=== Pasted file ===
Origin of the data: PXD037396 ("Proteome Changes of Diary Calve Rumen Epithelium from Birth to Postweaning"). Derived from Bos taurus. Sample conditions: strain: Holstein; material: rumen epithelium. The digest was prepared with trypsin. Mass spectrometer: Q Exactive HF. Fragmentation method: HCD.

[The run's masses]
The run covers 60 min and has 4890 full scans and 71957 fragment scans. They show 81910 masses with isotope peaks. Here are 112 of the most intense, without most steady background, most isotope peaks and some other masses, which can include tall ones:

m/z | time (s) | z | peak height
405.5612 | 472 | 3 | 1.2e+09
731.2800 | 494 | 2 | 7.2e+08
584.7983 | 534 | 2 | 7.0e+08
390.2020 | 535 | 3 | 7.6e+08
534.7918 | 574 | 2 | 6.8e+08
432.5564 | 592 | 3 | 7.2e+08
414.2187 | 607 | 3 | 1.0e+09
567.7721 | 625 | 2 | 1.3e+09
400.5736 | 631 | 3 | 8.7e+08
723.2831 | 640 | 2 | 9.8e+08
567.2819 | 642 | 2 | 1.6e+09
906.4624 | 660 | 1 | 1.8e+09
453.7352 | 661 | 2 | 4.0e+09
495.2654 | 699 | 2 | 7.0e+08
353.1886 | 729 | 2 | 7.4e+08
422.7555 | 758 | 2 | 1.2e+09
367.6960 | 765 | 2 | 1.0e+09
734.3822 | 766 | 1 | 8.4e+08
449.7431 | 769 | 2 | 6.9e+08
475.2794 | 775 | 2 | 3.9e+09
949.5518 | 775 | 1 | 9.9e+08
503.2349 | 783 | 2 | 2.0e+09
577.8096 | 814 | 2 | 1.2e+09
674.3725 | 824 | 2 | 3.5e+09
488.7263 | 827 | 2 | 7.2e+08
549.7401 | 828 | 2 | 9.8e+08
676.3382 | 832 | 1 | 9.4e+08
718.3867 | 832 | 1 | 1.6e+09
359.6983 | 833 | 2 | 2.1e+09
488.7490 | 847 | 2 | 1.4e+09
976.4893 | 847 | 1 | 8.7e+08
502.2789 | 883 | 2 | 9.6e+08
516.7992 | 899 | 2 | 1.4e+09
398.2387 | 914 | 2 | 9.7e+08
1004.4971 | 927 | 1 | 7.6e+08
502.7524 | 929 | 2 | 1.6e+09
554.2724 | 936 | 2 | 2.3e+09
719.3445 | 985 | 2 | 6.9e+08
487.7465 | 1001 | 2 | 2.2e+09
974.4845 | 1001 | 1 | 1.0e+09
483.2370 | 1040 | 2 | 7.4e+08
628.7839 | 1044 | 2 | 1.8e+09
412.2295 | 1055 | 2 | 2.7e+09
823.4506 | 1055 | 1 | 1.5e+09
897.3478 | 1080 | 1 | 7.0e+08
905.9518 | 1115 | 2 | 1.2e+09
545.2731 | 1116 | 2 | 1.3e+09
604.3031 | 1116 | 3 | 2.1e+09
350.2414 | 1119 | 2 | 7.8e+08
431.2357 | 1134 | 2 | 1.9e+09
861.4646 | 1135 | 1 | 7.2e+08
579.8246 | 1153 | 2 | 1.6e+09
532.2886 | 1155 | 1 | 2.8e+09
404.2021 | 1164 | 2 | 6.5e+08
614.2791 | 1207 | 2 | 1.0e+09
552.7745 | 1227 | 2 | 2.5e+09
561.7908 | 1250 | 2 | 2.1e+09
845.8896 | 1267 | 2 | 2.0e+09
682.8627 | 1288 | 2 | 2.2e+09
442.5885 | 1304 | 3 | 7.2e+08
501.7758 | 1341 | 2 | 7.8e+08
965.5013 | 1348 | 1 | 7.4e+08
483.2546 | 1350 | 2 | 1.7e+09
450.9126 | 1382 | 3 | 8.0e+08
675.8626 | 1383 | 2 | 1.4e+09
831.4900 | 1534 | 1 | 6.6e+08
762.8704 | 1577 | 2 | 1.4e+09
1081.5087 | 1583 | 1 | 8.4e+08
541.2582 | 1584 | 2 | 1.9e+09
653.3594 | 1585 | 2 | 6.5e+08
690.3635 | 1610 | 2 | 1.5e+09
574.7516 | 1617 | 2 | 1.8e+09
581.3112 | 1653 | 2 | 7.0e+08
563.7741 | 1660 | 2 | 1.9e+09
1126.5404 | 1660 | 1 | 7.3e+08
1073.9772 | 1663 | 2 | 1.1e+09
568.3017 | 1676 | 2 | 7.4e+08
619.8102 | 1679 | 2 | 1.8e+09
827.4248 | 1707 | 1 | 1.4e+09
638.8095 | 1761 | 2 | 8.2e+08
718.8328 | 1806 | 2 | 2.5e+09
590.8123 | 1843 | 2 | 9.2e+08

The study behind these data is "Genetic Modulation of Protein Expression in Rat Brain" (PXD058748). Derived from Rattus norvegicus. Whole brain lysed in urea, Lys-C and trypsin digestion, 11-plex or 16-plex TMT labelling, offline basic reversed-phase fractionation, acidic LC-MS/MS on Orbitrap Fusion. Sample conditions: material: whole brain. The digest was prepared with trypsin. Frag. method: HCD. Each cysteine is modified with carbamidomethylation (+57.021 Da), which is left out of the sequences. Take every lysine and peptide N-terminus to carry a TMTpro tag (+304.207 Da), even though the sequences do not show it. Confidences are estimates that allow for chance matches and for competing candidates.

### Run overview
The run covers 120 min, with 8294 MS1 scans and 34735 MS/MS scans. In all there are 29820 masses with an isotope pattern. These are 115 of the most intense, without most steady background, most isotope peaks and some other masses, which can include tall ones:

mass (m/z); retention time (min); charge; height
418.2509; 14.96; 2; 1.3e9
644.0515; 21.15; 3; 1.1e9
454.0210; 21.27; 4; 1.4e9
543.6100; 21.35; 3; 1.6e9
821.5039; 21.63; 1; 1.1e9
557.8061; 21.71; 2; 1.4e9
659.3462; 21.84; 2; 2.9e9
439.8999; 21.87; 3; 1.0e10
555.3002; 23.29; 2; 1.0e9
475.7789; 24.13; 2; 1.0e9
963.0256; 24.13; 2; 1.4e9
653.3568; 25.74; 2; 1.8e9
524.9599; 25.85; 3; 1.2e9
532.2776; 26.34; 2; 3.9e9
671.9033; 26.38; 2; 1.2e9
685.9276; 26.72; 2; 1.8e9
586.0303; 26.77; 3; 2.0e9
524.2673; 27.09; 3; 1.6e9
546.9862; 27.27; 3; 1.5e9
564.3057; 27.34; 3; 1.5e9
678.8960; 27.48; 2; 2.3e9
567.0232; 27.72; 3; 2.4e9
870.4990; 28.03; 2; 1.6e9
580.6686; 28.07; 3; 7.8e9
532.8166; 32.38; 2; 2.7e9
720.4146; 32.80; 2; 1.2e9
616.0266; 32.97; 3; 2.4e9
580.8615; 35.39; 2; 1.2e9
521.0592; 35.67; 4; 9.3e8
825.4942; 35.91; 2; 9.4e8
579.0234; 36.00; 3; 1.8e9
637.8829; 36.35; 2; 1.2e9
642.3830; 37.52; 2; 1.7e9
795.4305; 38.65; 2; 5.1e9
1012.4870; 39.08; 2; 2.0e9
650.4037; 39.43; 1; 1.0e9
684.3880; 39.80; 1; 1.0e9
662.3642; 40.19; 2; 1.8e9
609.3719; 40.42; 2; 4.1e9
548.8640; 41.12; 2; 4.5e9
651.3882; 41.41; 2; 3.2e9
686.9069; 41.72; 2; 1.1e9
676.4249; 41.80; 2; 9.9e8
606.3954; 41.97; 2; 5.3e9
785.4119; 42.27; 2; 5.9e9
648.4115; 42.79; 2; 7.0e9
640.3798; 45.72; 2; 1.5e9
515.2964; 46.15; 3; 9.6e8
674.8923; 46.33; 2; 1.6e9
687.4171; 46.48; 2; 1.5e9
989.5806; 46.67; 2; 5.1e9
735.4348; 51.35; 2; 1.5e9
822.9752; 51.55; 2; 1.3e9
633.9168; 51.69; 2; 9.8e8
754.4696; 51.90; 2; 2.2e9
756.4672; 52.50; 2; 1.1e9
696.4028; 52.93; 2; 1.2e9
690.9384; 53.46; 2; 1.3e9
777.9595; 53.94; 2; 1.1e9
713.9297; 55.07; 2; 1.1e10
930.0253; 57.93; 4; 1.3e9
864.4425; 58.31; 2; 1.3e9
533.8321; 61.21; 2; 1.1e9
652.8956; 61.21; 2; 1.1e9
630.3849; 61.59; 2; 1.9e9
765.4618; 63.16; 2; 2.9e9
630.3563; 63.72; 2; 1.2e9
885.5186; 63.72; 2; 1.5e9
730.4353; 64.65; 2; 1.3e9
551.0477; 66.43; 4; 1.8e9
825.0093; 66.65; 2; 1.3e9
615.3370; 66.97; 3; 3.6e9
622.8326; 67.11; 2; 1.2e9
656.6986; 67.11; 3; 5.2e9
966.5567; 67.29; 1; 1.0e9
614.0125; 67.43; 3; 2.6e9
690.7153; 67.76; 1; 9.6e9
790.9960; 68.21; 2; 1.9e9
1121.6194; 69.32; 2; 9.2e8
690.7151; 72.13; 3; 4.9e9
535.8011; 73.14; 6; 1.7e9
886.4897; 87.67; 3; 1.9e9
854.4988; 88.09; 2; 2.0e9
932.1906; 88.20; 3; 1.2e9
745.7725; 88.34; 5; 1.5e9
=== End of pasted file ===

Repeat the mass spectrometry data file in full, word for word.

Origin of the data: PXD037396 ("Proteome Changes of Diary Calve Rumen Epithelium from Birth to Postweaning"). Derived from Bos taurus. Sample conditions: strain: Holstein; material: rumen epithelium. The digest was prepared with trypsin. Mass spectrometer: Q Exactive HF. Fragmentation method: HCD.

[The run's masses]
The run covers 60 min and has 4890 full scans and 71957 fragment scans. They show 81910 masses with isotope peaks. Here are 112 of the most intense, without most steady background, most isotope peaks and some other masses, which can include tall ones:

m/z | time (s) | z | peak height
405.5612 | 472 | 3 | 1.2e+09
731.2800 | 494 | 2 | 7.2e+08
584.7983 | 534 | 2 | 7.0e+08
390.2020 | 535 | 3 | 7.6e+08
534.7918 | 574 | 2 | 6.8e+08
432.5564 | 592 | 3 | 7.2e+08
414.2187 | 607 | 3 | 1.0e+09
567.7721 | 625 | 2 | 1.3e+09
400.5736 | 631 | 3 | 8.7e+08
723.2831 | 640 | 2 | 9.8e+08
567.2819 | 642 | 2 | 1.6e+09
906.4624 | 660 | 1 | 1.8e+09
453.7352 | 661 | 2 | 4.0e+09
495.2654 | 699 | 2 | 7.0e+08
353.1886 | 729 | 2 | 7.4e+08
422.7555 | 758 | 2 | 1.2e+09
367.6960 | 765 | 2 | 1.0e+09
734.3822 | 766 | 1 | 8.4e+08
449.7431 | 769 | 2 | 6.9e+08
475.2794 | 775 | 2 | 3.9e+09
949.5518 | 775 | 1 | 9.9e+08
503.2349 | 783 | 2 | 2.0e+09
577.8096 | 814 | 2 | 1.2e+09
674.3725 | 824 | 2 | 3.5e+09
488.7263 | 827 | 2 | 7.2e+08
549.7401 | 828 | 2 | 9.8e+08
676.3382 | 832 | 1 | 9.4e+08
718.3867 | 832 | 1 | 1.6e+09
359.6983 | 833 | 2 | 2.1e+09
488.7490 | 847 | 2 | 1.4e+09
976.4893 | 847 | 1 | 8.7e+08
502.2789 | 883 | 2 | 9.6e+08
516.7992 | 899 | 2 | 1.4e+09
398.2387 | 914 | 2 | 9.7e+08
1004.4971 | 927 | 1 | 7.6e+08
502.7524 | 929 | 2 | 1.6e+09
554.2724 | 936 | 2 | 2.3e+09
719.3445 | 985 | 2 | 6.9e+08
487.7465 | 1001 | 2 | 2.2e+09
974.4845 | 1001 | 1 | 1.0e+09
483.2370 | 1040 | 2 | 7.4e+08
628.7839 | 1044 | 2 | 1.8e+09
412.2295 | 1055 | 2 | 2.7e+09
823.4506 | 1055 | 1 | 1.5e+09
897.3478 | 1080 | 1 | 7.0e+08
905.9518 | 1115 | 2 | 1.2e+09
545.2731 | 1116 | 2 | 1.3e+09
604.3031 | 1116 | 3 | 2.1e+09
350.2414 | 1119 | 2 | 7.8e+08
431.2357 | 1134 | 2 | 1.9e+09
861.4646 | 1135 | 1 | 7.2e+08
579.8246 | 1153 | 2 | 1.6e+09
532.2886 | 1155 | 1 | 2.8e+09
404.2021 | 1164 | 2 | 6.5e+08
614.2791 | 1207 | 2 | 1.0e+09
552.7745 | 1227 | 2 | 2.5e+09
561.7908 | 1250 | 2 | 2.1e+09
845.8896 | 1267 | 2 | 2.0e+09
682.8627 | 1288 | 2 | 2.2e+09
442.5885 | 1304 | 3 | 7.2e+08
501.7758 | 1341 | 2 | 7.8e+08
965.5013 | 1348 | 1 | 7.4e+08
483.2546 | 1350 | 2 | 1.7e+09
450.9126 | 1382 | 3 | 8.0e+08
675.8626 | 1383 | 2 | 1.4e+09
831.4900 | 1534 | 1 | 6.6e+08
762.8704 | 1577 | 2 | 1.4e+09
1081.5087 | 1583 | 1 | 8.4e+08
541.2582 | 1584 | 2 | 1.9e+09
653.3594 | 1585 | 2 | 6.5e+08
690.3635 | 1610 | 2 | 1.5e+09
574.7516 | 1617 | 2 | 1.8e+09
581.3112 | 1653 | 2 | 7.0e+08
563.7741 | 1660 | 2 | 1.9e+09
1126.5404 | 1660 | 1 | 7.3e+08
1073.9772 | 1663 | 2 | 1.1e+09
568.3017 | 1676 | 2 | 7.4e+08
619.8102 | 1679 | 2 | 1.8e+09
827.4248 | 1707 | 1 | 1.4e+09
638.8095 | 1761 | 2 | 8.2e+08
718.8328 | 1806 | 2 | 2.5e+09
590.8123 | 1843 | 2 | 9.2e+08

The study behind these data is "Genetic Modulation of Protein Expression in Rat Brain" (PXD058748). Derived from Rattus norvegicus. Whole brain lysed in urea, Lys-C and trypsin digestion, 11-plex or 16-plex TMT labelling, offline basic reversed-phase fractionation, acidic LC-MS/MS on Orbitrap Fusion. Sample conditions: material: whole brain. The digest was prepared with trypsin. Frag. method: HCD. Each cysteine is modified with carbamidomethylation (+57.021 Da), which is left out of the sequences. Take every lysine and peptide N-terminus to carry a TMTpro tag (+304.207 Da), even though the sequences do not show it. Confidences are estimates that allow for chance matches and for competing candidates.

### Run overview
The run covers 120 min, with 8294 MS1 scans and 34735 MS/MS scans. In all there are 29820 masses with an isotope pattern. These are 115 of the most intense, without most steady background, most isotope peaks and some other masses, which can include tall ones:

mass (m/z); retention time (min); charge; height
418.2509; 14.96; 2; 1.3e9
644.0515; 21.15; 3; 1.1e9
454.0210; 21.27; 4; 1.4e9
543.6100; 21.35; 3; 1.6e9
821.5039; 21.63; 1; 1.1e9
557.8061; 21.71; 2; 1.4e9
659.3462; 21.84; 2; 2.9e9
439.8999; 21.87; 3; 1.0e10
555.3002; 23.29; 2; 1.0e9
475.7789; 24.13; 2; 1.0e9
963.0256; 24.13; 2; 1.4e9
653.3568; 25.74; 2; 1.8e9
524.9599; 25.85; 3; 1.2e9
532.2776; 26.34; 2; 3.9e9
671.9033; 26.38; 2; 1.2e9
685.9276; 26.72; 2; 1.8e9
586.0303; 26.77; 3; 2.0e9
524.2673; 27.09; 3; 1.6e9
546.9862; 27.27; 3; 1.5e9
564.3057; 27.34; 3; 1.5e9
678.8960; 27.48; 2; 2.3e9
567.0232; 27.72; 3; 2.4e9
870.4990; 28.03; 2; 1.6e9
580.6686; 28.07; 3; 7.8e9
532.8166; 32.38; 2; 2.7e9
720.4146; 32.80; 2; 1.2e9
616.0266; 32.97; 3; 2.4e9
580.8615; 35.39; 2; 1.2e9
521.0592; 35.67; 4; 9.3e8
825.4942; 35.91; 2; 9.4e8
579.0234; 36.00; 3; 1.8e9
637.8829; 36.35; 2; 1.2e9
642.3830; 37.52; 2; 1.7e9
795.4305; 38.65; 2; 5.1e9
1012.4870; 39.08; 2; 2.0e9
650.4037; 39.43; 1; 1.0e9
684.3880; 39.80; 1; 1.0e9
662.3642; 40.19; 2; 1.8e9
609.3719; 40.42; 2; 4.1e9
548.8640; 41.12; 2; 4.5e9
651.3882; 41.41; 2; 3.2e9
686.9069; 41.72; 2; 1.1e9
676.4249; 41.80; 2; 9.9e8
606.3954; 41.97; 2; 5.3e9
785.4119; 42.27; 2; 5.9e9
648.4115; 42.79; 2; 7.0e9
640.3798; 45.72; 2; 1.5e9
515.2964; 46.15; 3; 9.6e8
674.8923; 46.33; 2; 1.6e9
687.4171; 46.48; 2; 1.5e9
989.5806; 46.67; 2; 5.1e9
735.4348; 51.35; 2; 1.5e9
822.9752; 51.55; 2; 1.3e9
633.9168; 51.69; 2; 9.8e8
754.4696; 51.90; 2; 2.2e9
756.4672; 52.50; 2; 1.1e9
696.4028; 52.93; 2; 1.2e9
690.9384; 53.46; 2; 1.3e9
777.9595; 53.94; 2; 1.1e9
713.9297; 55.07; 2; 1.1e10
930.0253; 57.93; 4; 1.3e9
864.4425; 58.31; 2; 1.3e9
533.8321; 61.21; 2; 1.1e9
652.8956; 61.21; 2; 1.1e9
630.3849; 61.59; 2; 1.9e9
765.4618; 63.16; 2; 2.9e9
630.3563; 63.72; 2; 1.2e9
885.5186; 63.72; 2; 1.5e9
730.4353; 64.65; 2; 1.3e9
551.0477; 66.43; 4; 1.8e9
825.0093; 66.65; 2; 1.3e9
615.3370; 66.97; 3; 3.6e9
622.8326; 67.11; 2; 1.2e9
656.6986; 67.11; 3; 5.2e9
966.5567; 67.29; 1; 1.0e9
614.0125; 67.43; 3; 2.6e9
690.7153; 67.76; 1; 9.6e9
790.9960; 68.21; 2; 1.9e9
1121.6194; 69.32; 2; 9.2e8
690.7151; 72.13; 3; 4.9e9
535.8011; 73.14; 6; 1.7e9
886.4897; 87.67; 3; 1.9e9
854.4988; 88.09; 2; 2.0e9
932.1906; 88.20; 3; 1.2e9
745.7725; 88.34; 5; 1.5e9